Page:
For a change, the selection process for the next CIC began well in advance - months before the vacancy arose. According to information available through RTI, the PMO held on to the file proposing the early selection of the chief for weeks. It was returned to the department just before Mathur's term ended and the precedent that the senior-most commissioner be appointed to the post was rejected. Instead, the PMO asked for fresh applications to be called. This delayed the appointment and gave the government a free hand to select the chief.
"The uncertainty, along with attempts to nibble away at their powers has demoralised the commissioners," said activist RK Jain, who, along with activist Lokesh Batra, had moved court against the delay. Last month, the Delhi High Court agreed to monitor the appointment process holding that the delay had "virtually frustrated" the RTI Act.
With the appeals route effectively shut, Batra says rejections of requests appeared to have gone up. For instance, the PMO recently refused to spell out the expenditure on PM's trips abroad. Incidentally, a government order requires every department to voluntarily put out this information.
'THE CIC NEEDS A CHIEF'
A professor at Hyderabad's National Academy of Legal Studies and Research before his appointment as information commissioner in 2013, Madabhushanam Sridhar is the only one at the Central Information Commission from outside the civil services.
*The Central Information Commission now has 40,000 pending cases. Statistically, that means an appeal will take an average of over a year before a new appeal is heard if all ICs clear 300 cases every month.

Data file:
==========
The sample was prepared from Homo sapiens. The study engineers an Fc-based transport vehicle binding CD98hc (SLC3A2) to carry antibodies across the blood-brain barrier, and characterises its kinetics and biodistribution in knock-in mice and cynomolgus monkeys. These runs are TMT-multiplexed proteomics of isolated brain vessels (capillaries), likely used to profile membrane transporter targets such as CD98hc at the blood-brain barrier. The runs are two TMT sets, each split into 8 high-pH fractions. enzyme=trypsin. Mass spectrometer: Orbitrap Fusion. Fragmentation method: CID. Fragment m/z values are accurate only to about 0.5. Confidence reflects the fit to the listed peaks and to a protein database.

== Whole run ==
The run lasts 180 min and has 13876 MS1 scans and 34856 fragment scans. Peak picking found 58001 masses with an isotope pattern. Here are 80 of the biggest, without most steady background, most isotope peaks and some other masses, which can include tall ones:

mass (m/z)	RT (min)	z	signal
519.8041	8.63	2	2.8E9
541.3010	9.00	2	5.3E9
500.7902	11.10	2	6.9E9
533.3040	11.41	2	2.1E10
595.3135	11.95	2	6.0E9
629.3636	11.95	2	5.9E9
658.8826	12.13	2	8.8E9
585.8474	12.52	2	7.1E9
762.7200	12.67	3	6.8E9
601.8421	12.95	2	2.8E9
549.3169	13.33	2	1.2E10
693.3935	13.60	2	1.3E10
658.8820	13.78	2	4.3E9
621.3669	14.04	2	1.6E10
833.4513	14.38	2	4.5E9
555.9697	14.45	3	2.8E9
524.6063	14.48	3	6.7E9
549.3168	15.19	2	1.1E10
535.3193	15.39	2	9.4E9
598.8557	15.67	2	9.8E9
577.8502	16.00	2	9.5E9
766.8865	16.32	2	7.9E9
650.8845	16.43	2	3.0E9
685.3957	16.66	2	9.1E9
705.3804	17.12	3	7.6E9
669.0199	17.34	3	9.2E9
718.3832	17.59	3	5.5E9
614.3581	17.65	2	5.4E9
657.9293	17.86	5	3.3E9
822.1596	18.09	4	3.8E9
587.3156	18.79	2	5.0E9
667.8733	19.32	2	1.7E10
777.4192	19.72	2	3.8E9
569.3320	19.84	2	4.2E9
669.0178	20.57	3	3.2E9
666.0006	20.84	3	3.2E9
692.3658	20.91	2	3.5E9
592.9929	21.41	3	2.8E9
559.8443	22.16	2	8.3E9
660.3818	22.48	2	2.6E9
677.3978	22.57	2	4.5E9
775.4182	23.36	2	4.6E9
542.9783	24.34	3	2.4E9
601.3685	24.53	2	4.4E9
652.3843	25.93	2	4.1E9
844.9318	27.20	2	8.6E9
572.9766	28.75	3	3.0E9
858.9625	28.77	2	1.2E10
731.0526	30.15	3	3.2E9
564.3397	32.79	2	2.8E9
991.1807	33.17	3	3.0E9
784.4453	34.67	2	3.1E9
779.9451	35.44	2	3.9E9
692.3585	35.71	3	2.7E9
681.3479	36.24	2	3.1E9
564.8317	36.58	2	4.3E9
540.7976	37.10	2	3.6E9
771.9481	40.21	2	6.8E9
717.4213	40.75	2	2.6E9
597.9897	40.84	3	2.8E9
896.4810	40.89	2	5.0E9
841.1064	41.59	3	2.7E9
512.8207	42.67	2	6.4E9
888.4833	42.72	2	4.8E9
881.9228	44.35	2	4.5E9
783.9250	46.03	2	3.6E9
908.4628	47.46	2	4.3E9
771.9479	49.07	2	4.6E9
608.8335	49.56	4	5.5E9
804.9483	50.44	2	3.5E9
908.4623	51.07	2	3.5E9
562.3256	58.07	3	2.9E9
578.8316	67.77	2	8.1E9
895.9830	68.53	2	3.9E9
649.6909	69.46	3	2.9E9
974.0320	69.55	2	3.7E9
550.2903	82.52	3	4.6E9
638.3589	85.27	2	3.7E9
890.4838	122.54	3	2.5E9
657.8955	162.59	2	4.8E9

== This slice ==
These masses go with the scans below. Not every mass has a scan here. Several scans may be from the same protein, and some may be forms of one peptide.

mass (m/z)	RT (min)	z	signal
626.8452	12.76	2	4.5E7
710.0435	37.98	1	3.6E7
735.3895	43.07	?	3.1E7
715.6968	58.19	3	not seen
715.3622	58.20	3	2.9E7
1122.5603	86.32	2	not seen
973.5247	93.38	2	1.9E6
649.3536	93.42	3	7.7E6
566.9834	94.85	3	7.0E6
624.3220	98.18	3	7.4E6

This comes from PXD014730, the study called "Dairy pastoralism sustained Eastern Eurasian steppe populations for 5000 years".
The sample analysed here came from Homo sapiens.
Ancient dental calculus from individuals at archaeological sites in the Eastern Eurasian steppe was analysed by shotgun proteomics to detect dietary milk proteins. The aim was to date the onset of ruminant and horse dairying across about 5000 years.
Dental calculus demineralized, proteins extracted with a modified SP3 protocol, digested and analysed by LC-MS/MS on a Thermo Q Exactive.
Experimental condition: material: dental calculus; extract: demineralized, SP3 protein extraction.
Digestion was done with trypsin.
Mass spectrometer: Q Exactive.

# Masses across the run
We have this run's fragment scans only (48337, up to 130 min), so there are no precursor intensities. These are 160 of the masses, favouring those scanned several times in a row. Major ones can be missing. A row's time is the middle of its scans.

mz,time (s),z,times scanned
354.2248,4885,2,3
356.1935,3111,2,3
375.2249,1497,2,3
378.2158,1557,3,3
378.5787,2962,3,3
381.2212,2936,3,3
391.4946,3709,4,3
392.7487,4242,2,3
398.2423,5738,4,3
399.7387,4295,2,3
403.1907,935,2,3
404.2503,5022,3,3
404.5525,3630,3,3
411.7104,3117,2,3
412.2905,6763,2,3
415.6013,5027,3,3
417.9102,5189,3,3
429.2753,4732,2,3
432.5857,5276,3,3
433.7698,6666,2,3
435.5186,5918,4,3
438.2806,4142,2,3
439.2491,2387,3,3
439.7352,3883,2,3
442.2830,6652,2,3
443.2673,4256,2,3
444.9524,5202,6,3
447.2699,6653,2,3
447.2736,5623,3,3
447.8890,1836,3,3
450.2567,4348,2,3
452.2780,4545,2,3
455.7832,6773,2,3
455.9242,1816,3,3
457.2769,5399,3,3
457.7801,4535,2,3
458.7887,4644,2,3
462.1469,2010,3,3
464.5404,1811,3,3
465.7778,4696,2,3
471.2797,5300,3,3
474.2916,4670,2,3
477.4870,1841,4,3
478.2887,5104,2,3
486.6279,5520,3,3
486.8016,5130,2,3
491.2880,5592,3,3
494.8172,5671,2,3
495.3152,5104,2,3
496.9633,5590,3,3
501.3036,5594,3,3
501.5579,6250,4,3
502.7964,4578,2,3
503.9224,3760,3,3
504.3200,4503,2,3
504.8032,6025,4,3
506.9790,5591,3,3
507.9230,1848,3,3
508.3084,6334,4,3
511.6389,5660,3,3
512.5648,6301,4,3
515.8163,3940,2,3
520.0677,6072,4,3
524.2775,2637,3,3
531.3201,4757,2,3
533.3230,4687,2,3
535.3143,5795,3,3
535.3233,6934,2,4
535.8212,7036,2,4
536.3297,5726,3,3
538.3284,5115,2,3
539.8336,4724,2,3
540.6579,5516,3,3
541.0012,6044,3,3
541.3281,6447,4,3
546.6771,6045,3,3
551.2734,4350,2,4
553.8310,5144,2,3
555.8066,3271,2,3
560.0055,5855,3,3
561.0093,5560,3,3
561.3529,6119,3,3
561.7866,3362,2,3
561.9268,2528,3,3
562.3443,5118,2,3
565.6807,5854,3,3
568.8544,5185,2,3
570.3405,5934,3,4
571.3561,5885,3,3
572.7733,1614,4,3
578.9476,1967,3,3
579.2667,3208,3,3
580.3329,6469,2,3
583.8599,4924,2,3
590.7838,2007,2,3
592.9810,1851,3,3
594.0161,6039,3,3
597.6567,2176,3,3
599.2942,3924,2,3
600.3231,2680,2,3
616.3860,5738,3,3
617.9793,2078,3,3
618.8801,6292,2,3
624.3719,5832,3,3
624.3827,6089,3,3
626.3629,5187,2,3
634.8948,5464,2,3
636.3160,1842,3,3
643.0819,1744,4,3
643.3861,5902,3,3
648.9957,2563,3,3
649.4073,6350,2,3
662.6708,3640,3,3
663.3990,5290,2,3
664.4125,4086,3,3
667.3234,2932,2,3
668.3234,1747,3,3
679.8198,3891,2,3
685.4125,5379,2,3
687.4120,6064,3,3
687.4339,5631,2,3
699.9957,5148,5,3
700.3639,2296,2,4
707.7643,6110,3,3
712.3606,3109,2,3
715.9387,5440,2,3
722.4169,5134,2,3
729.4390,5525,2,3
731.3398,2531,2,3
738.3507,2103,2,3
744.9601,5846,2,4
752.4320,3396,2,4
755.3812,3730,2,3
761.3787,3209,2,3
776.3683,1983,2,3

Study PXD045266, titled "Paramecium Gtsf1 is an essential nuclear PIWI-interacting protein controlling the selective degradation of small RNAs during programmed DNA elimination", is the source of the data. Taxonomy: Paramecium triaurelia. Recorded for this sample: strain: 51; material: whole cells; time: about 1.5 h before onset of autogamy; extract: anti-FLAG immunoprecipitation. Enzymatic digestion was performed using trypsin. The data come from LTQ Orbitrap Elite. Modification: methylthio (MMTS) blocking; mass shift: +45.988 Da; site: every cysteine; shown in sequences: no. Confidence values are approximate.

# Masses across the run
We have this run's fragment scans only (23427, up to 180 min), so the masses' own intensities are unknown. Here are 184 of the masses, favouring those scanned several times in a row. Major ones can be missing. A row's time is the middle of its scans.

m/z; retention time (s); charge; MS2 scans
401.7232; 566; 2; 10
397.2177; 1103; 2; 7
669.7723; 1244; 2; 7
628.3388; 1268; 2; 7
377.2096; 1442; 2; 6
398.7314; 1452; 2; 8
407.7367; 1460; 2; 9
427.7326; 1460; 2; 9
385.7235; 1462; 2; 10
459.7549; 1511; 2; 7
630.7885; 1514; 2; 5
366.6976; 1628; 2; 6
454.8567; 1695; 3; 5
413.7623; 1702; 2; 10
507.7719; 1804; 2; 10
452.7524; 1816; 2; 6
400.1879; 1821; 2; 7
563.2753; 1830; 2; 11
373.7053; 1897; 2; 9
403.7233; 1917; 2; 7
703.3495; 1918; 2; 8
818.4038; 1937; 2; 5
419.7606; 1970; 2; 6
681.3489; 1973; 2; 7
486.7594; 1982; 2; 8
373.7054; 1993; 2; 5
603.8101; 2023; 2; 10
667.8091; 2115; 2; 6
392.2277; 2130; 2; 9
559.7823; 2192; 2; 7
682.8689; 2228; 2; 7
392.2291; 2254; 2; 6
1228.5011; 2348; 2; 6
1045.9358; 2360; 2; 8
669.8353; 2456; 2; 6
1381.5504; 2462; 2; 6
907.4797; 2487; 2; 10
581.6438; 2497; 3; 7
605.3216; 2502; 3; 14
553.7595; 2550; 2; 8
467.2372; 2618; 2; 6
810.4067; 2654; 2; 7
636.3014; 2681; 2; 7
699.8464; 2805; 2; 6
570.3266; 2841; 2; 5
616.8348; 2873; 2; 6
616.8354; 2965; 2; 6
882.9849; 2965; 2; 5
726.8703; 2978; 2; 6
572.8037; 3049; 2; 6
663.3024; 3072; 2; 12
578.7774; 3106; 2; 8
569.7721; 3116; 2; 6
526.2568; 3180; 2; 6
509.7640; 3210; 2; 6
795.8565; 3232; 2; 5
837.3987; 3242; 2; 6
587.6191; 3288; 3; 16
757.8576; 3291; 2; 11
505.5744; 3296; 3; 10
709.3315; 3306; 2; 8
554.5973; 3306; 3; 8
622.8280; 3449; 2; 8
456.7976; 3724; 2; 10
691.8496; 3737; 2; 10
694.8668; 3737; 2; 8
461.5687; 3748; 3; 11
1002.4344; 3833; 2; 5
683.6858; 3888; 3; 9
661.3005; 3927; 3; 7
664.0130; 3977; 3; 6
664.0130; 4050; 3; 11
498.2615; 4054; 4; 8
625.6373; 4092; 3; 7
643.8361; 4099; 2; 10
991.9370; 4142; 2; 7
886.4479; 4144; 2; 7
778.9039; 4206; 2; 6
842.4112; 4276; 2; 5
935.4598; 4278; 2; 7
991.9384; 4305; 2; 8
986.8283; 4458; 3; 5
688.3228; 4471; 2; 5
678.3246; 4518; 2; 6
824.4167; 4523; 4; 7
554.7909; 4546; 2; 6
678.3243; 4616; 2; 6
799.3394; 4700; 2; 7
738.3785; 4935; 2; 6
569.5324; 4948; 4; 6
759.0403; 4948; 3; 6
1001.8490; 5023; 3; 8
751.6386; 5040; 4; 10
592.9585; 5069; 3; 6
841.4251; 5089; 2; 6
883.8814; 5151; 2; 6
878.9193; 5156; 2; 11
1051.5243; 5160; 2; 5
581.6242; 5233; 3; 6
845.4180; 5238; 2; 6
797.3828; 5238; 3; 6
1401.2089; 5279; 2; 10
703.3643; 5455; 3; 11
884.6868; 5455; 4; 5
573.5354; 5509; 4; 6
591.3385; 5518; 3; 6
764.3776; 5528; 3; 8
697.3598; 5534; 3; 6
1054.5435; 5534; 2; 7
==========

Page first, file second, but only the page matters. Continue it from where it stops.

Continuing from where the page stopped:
-- Aloke Tikku
Diluting the law by not appointing information commissioners is not a novel ploy. It has been used by state after state to slow down the flow of information. A study by the RTI Assessment and Analysis Group last October estimated that an appeal before the information commission could take up to 60 years to be heard in Madhya Pradesh and 18 years in West Bengal. Satyananda Mishra, who served as the Chief Information Commissioner after retiring from the IAS, says RTI, by its very nature, creates an adversarial relation between the citizen and public authorities.
"When a person questions the government and gets information, he is essentially critiquing the government and evaluating the quality of governance," he says. "It is a good law but it is for civil society and media to work hard to protect, and keep it alive and kicking," says Mishra.
It isn't as though the earlier UPA government gave all the information sought either. But this is the first time, according to Shailesh Gandhi, a former information commissioner, that the government has tried to render the information watchdog dysfunctional by keeping the chief's post vacant. It isn't clear where this could lead. Shekhar Singh, an academic who has lectured civil servants for over two decades, says the latest attack could end up strengthening the RTI movement.
"Once the message got out that the law was under attack, everyone has joined hands. Civil society got back to work and many political parties - who may otherwise have no love lost for RTI - too are invoking the law to attack the government," he says. Looks like RTI is definitely back on the nation's radar.